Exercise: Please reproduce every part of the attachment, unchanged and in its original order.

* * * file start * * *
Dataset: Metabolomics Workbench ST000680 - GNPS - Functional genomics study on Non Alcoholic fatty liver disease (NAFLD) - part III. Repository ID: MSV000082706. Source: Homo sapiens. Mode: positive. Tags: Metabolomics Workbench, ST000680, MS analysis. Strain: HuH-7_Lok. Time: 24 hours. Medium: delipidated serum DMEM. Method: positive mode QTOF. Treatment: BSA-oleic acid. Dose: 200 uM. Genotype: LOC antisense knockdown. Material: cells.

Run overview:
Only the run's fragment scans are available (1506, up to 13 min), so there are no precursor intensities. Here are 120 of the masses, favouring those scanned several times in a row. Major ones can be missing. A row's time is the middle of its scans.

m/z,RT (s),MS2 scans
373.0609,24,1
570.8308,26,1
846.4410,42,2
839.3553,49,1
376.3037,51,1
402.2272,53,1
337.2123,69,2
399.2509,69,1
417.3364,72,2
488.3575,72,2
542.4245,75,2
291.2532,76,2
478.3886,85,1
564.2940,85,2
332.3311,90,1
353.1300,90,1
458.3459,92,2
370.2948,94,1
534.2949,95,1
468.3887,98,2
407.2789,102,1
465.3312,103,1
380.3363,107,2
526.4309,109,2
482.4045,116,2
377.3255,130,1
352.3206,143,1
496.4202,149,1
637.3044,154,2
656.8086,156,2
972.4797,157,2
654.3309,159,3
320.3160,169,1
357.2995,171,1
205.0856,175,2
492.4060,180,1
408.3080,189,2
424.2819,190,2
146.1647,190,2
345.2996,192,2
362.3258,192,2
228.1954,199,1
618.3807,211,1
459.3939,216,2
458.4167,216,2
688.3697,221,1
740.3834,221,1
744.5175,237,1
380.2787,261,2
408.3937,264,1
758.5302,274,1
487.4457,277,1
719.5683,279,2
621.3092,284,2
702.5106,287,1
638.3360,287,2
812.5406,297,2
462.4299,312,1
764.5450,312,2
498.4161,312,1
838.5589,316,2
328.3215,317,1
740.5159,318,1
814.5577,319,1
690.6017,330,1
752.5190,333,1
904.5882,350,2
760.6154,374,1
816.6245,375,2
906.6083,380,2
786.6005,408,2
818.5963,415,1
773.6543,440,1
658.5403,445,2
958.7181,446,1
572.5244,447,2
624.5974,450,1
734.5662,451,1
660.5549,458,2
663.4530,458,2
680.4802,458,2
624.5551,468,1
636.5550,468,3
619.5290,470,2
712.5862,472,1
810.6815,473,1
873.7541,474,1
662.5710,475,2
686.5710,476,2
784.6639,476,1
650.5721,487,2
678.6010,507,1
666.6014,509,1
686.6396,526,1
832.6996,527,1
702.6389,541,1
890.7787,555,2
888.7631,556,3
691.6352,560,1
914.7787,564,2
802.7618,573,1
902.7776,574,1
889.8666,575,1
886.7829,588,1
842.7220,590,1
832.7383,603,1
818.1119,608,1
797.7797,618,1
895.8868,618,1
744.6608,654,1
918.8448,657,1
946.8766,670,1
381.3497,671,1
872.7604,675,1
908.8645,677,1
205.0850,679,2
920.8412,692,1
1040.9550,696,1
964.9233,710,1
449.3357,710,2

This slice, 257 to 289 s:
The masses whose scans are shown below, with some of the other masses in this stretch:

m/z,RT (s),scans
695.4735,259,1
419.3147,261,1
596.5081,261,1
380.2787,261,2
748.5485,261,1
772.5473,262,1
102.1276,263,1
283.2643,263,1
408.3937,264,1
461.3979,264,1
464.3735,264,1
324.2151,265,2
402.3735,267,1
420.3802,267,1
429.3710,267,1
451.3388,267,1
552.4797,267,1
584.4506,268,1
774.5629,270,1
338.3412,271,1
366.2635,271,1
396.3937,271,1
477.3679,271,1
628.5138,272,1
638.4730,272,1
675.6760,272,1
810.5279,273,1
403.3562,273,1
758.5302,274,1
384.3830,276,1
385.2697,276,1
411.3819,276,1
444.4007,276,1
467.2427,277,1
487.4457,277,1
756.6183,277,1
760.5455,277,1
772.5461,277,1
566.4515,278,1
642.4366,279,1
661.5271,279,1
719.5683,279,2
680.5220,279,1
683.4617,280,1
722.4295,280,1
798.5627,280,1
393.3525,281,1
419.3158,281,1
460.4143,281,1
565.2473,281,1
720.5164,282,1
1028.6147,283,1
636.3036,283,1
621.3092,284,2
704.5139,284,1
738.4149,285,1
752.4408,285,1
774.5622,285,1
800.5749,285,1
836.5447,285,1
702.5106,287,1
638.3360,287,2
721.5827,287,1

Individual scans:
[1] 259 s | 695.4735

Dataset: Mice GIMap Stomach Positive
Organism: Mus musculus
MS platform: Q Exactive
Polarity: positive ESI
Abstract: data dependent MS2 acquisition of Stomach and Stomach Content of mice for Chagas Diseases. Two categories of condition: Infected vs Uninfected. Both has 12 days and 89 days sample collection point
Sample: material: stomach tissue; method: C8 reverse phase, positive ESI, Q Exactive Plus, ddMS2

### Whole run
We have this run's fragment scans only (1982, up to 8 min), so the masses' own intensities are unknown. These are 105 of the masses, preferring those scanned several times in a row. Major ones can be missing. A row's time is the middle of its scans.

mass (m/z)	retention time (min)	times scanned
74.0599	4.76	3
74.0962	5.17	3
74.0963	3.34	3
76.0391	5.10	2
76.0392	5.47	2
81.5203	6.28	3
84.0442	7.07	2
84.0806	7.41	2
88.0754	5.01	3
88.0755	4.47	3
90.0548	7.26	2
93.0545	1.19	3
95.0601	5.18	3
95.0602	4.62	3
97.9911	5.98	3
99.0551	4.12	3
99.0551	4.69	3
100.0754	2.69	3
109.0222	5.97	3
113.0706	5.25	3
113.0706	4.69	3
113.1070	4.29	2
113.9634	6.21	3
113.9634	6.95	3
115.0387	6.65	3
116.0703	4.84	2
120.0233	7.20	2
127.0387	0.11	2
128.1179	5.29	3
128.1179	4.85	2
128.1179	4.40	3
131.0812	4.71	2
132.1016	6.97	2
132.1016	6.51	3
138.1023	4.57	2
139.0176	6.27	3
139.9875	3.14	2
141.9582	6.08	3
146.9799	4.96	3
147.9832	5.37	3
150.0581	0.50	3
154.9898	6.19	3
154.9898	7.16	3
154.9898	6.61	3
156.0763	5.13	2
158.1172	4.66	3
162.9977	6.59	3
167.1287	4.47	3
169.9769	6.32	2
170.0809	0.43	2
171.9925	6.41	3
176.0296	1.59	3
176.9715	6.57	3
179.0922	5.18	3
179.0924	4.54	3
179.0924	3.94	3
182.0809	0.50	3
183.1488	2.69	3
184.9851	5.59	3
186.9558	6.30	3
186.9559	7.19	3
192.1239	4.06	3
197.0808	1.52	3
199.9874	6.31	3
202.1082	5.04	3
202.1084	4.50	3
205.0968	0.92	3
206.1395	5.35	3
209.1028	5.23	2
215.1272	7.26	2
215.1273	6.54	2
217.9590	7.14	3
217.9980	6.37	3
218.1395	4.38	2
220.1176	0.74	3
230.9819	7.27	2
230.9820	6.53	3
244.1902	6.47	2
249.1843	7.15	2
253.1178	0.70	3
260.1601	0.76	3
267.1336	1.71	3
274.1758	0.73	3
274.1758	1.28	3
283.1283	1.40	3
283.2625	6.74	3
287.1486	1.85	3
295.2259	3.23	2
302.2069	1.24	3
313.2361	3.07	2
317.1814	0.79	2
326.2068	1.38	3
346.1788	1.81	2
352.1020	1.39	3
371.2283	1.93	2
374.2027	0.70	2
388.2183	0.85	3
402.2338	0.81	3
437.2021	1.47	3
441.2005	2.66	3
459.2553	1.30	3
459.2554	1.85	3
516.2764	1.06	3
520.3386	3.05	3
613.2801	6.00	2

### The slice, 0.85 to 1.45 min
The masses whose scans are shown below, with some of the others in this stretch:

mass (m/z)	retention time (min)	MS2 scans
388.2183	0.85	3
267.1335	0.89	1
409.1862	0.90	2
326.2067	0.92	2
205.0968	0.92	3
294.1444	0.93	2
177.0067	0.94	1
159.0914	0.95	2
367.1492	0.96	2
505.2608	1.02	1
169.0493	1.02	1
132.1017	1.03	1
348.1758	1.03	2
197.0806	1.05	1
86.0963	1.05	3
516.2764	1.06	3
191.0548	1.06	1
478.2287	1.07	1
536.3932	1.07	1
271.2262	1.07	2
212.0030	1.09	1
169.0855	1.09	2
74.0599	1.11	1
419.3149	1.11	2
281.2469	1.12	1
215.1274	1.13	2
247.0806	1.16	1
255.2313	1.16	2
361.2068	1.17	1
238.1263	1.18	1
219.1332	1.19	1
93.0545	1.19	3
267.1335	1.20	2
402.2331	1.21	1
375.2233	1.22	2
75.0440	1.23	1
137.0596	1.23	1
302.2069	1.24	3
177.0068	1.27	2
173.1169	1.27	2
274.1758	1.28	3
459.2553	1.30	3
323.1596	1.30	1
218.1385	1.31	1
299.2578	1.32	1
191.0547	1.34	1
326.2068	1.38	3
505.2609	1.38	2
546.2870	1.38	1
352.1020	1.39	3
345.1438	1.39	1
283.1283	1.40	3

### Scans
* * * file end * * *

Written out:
Dataset: Metabolomics Workbench ST000680 - GNPS - Functional genomics study on Non Alcoholic fatty liver disease (NAFLD) - part III. Repository ID: MSV000082706. Source: Homo sapiens. Mode: positive. Tags: Metabolomics Workbench, ST000680, MS analysis. Strain: HuH-7_Lok. Time: 24 hours. Medium: delipidated serum DMEM. Method: positive mode QTOF. Treatment: BSA-oleic acid. Dose: 200 uM. Genotype: LOC antisense knockdown. Material: cells.

Run overview:
Only the run's fragment scans are available (1506, up to 13 min), so there are no precursor intensities. Here are 120 of the masses, favouring those scanned several times in a row. Major ones can be missing. A row's time is the middle of its scans.

m/z,RT (s),MS2 scans
373.0609,24,1
570.8308,26,1
846.4410,42,2
839.3553,49,1
376.3037,51,1
402.2272,53,1
337.2123,69,2
399.2509,69,1
417.3364,72,2
488.3575,72,2
542.4245,75,2
291.2532,76,2
478.3886,85,1
564.2940,85,2
332.3311,90,1
353.1300,90,1
458.3459,92,2
370.2948,94,1
534.2949,95,1
468.3887,98,2
407.2789,102,1
465.3312,103,1
380.3363,107,2
526.4309,109,2
482.4045,116,2
377.3255,130,1
352.3206,143,1
496.4202,149,1
637.3044,154,2
656.8086,156,2
972.4797,157,2
654.3309,159,3
320.3160,169,1
357.2995,171,1
205.0856,175,2
492.4060,180,1
408.3080,189,2
424.2819,190,2
146.1647,190,2
345.2996,192,2
362.3258,192,2
228.1954,199,1
618.3807,211,1
459.3939,216,2
458.4167,216,2
688.3697,221,1
740.3834,221,1
744.5175,237,1
380.2787,261,2
408.3937,264,1
758.5302,274,1
487.4457,277,1
719.5683,279,2
621.3092,284,2
702.5106,287,1
638.3360,287,2
812.5406,297,2
462.4299,312,1
764.5450,312,2
498.4161,312,1
838.5589,316,2
328.3215,317,1
740.5159,318,1
814.5577,319,1
690.6017,330,1
752.5190,333,1
904.5882,350,2
760.6154,374,1
816.6245,375,2
906.6083,380,2
786.6005,408,2
818.5963,415,1
773.6543,440,1
658.5403,445,2
958.7181,446,1
572.5244,447,2
624.5974,450,1
734.5662,451,1
660.5549,458,2
663.4530,458,2
680.4802,458,2
624.5551,468,1
636.5550,468,3
619.5290,470,2
712.5862,472,1
810.6815,473,1
873.7541,474,1
662.5710,475,2
686.5710,476,2
784.6639,476,1
650.5721,487,2
678.6010,507,1
666.6014,509,1
686.6396,526,1
832.6996,527,1
702.6389,541,1
890.7787,555,2
888.7631,556,3
691.6352,560,1
914.7787,564,2
802.7618,573,1
902.7776,574,1
889.8666,575,1
886.7829,588,1
842.7220,590,1
832.7383,603,1
818.1119,608,1
797.7797,618,1
895.8868,618,1
744.6608,654,1
918.8448,657,1
946.8766,670,1
381.3497,671,1
872.7604,675,1
908.8645,677,1
205.0850,679,2
920.8412,692,1
1040.9550,696,1
964.9233,710,1
449.3357,710,2

This slice, 257 to 289 s:
The masses whose scans are shown below, with some of the other masses in this stretch:

m/z,RT (s),scans
695.4735,259,1
419.3147,261,1
596.5081,261,1
380.2787,261,2
748.5485,261,1
772.5473,262,1
102.1276,263,1
283.2643,263,1
408.3937,264,1
461.3979,264,1
464.3735,264,1
324.2151,265,2
402.3735,267,1
420.3802,267,1
429.3710,267,1
451.3388,267,1
552.4797,267,1
584.4506,268,1
774.5629,270,1
338.3412,271,1
366.2635,271,1
396.3937,271,1
477.3679,271,1
628.5138,272,1
638.4730,272,1
675.6760,272,1
810.5279,273,1
403.3562,273,1
758.5302,274,1
384.3830,276,1
385.2697,276,1
411.3819,276,1
444.4007,276,1
467.2427,277,1
487.4457,277,1
756.6183,277,1
760.5455,277,1
772.5461,277,1
566.4515,278,1
642.4366,279,1
661.5271,279,1
719.5683,279,2
680.5220,279,1
683.4617,280,1
722.4295,280,1
798.5627,280,1
393.3525,281,1
419.3158,281,1
460.4143,281,1
565.2473,281,1
720.5164,282,1
1028.6147,283,1
636.3036,283,1
621.3092,284,2
704.5139,284,1
738.4149,285,1
752.4408,285,1
774.5622,285,1
800.5749,285,1
836.5447,285,1
702.5106,287,1
638.3360,287,2
721.5827,287,1

Individual scans:
[1] 259 s | 695.4735

Dataset: Mice GIMap Stomach Positive
Organism: Mus musculus
MS platform: Q Exactive
Polarity: positive ESI
Abstract: data dependent MS2 acquisition of Stomach and Stomach Content of mice for Chagas Diseases. Two categories of condition: Infected vs Uninfected. Both has 12 days and 89 days sample collection point
Sample: material: stomach tissue; method: C8 reverse phase, positive ESI, Q Exactive Plus, ddMS2

### Whole run
We have this run's fragment scans only (1982, up to 8 min), so the masses' own intensities are unknown. These are 105 of the masses, preferring those scanned several times in a row. Major ones can be missing. A row's time is the middle of its scans.

mass (m/z)	retention time (min)	times scanned
74.0599	4.76	3
74.0962	5.17	3
74.0963	3.34	3
76.0391	5.10	2
76.0392	5.47	2
81.5203	6.28	3
84.0442	7.07	2
84.0806	7.41	2
88.0754	5.01	3
88.0755	4.47	3
90.0548	7.26	2
93.0545	1.19	3
95.0601	5.18	3
95.0602	4.62	3
97.9911	5.98	3
99.0551	4.12	3
99.0551	4.69	3
100.0754	2.69	3
109.0222	5.97	3
113.0706	5.25	3
113.0706	4.69	3
113.1070	4.29	2
113.9634	6.21	3
113.9634	6.95	3
115.0387	6.65	3
116.0703	4.84	2
120.0233	7.20	2
127.0387	0.11	2
128.1179	5.29	3
128.1179	4.85	2
128.1179	4.40	3
131.0812	4.71	2
132.1016	6.97	2
132.1016	6.51	3
138.1023	4.57	2
139.0176	6.27	3
139.9875	3.14	2
141.9582	6.08	3
146.9799	4.96	3
147.9832	5.37	3
150.0581	0.50	3
154.9898	6.19	3
154.9898	7.16	3
154.9898	6.61	3
156.0763	5.13	2
158.1172	4.66	3
162.9977	6.59	3
167.1287	4.47	3
169.9769	6.32	2
170.0809	0.43	2
171.9925	6.41	3
176.0296	1.59	3
176.9715	6.57	3
179.0922	5.18	3
179.0924	4.54	3
179.0924	3.94	3
182.0809	0.50	3
183.1488	2.69	3
184.9851	5.59	3
186.9558	6.30	3
186.9559	7.19	3
192.1239	4.06	3
197.0808	1.52	3
199.9874	6.31	3
202.1082	5.04	3
202.1084	4.50	3
205.0968	0.92	3
206.1395	5.35	3
209.1028	5.23	2
215.1272	7.26	2
215.1273	6.54	2
217.9590	7.14	3
217.9980	6.37	3
218.1395	4.38	2
220.1176	0.74	3
230.9819	7.27	2
230.9820	6.53	3
244.1902	6.47	2
249.1843	7.15	2
253.1178	0.70	3
260.1601	0.76	3
267.1336	1.71	3
274.1758	0.73	3
274.1758	1.28	3
283.1283	1.40	3
283.2625	6.74	3
287.1486	1.85	3
295.2259	3.23	2
302.2069	1.24	3
313.2361	3.07	2
317.1814	0.79	2
326.2068	1.38	3
346.1788	1.81	2
352.1020	1.39	3
371.2283	1.93	2
374.2027	0.70	2
388.2183	0.85	3
402.2338	0.81	3
437.2021	1.47	3
441.2005	2.66	3
459.2553	1.30	3
459.2554	1.85	3
516.2764	1.06	3
520.3386	3.05	3
613.2801	6.00	2

### The slice, 0.85 to 1.45 min
The masses whose scans are shown below, with some of the others in this stretch:

mass (m/z)	retention time (min)	MS2 scans
388.2183	0.85	3
267.1335	0.89	1
409.1862	0.90	2
326.2067	0.92	2
205.0968	0.92	3
294.1444	0.93	2
177.0067	0.94	1
159.0914	0.95	2
367.1492	0.96	2
505.2608	1.02	1
169.0493	1.02	1
132.1017	1.03	1
348.1758	1.03	2
197.0806	1.05	1
86.0963	1.05	3
516.2764	1.06	3
191.0548	1.06	1
478.2287	1.07	1
536.3932	1.07	1
271.2262	1.07	2
212.0030	1.09	1
169.0855	1.09	2
74.0599	1.11	1
419.3149	1.11	2
281.2469	1.12	1
215.1274	1.13	2
247.0806	1.16	1
255.2313	1.16	2
361.2068	1.17	1
238.1263	1.18	1
219.1332	1.19	1
93.0545	1.19	3
267.1335	1.20	2
402.2331	1.21	1
375.2233	1.22	2
75.0440	1.23	1
137.0596	1.23	1
302.2069	1.24	3
177.0068	1.27	2
173.1169	1.27	2
274.1758	1.28	3
459.2553	1.30	3
323.1596	1.30	1
218.1385	1.31	1
299.2578	1.32	1
191.0547	1.34	1
326.2068	1.38	3
505.2609	1.38	2
546.2870	1.38	1
352.1020	1.39	3
345.1438	1.39	1
283.1283	1.40	3

### Scans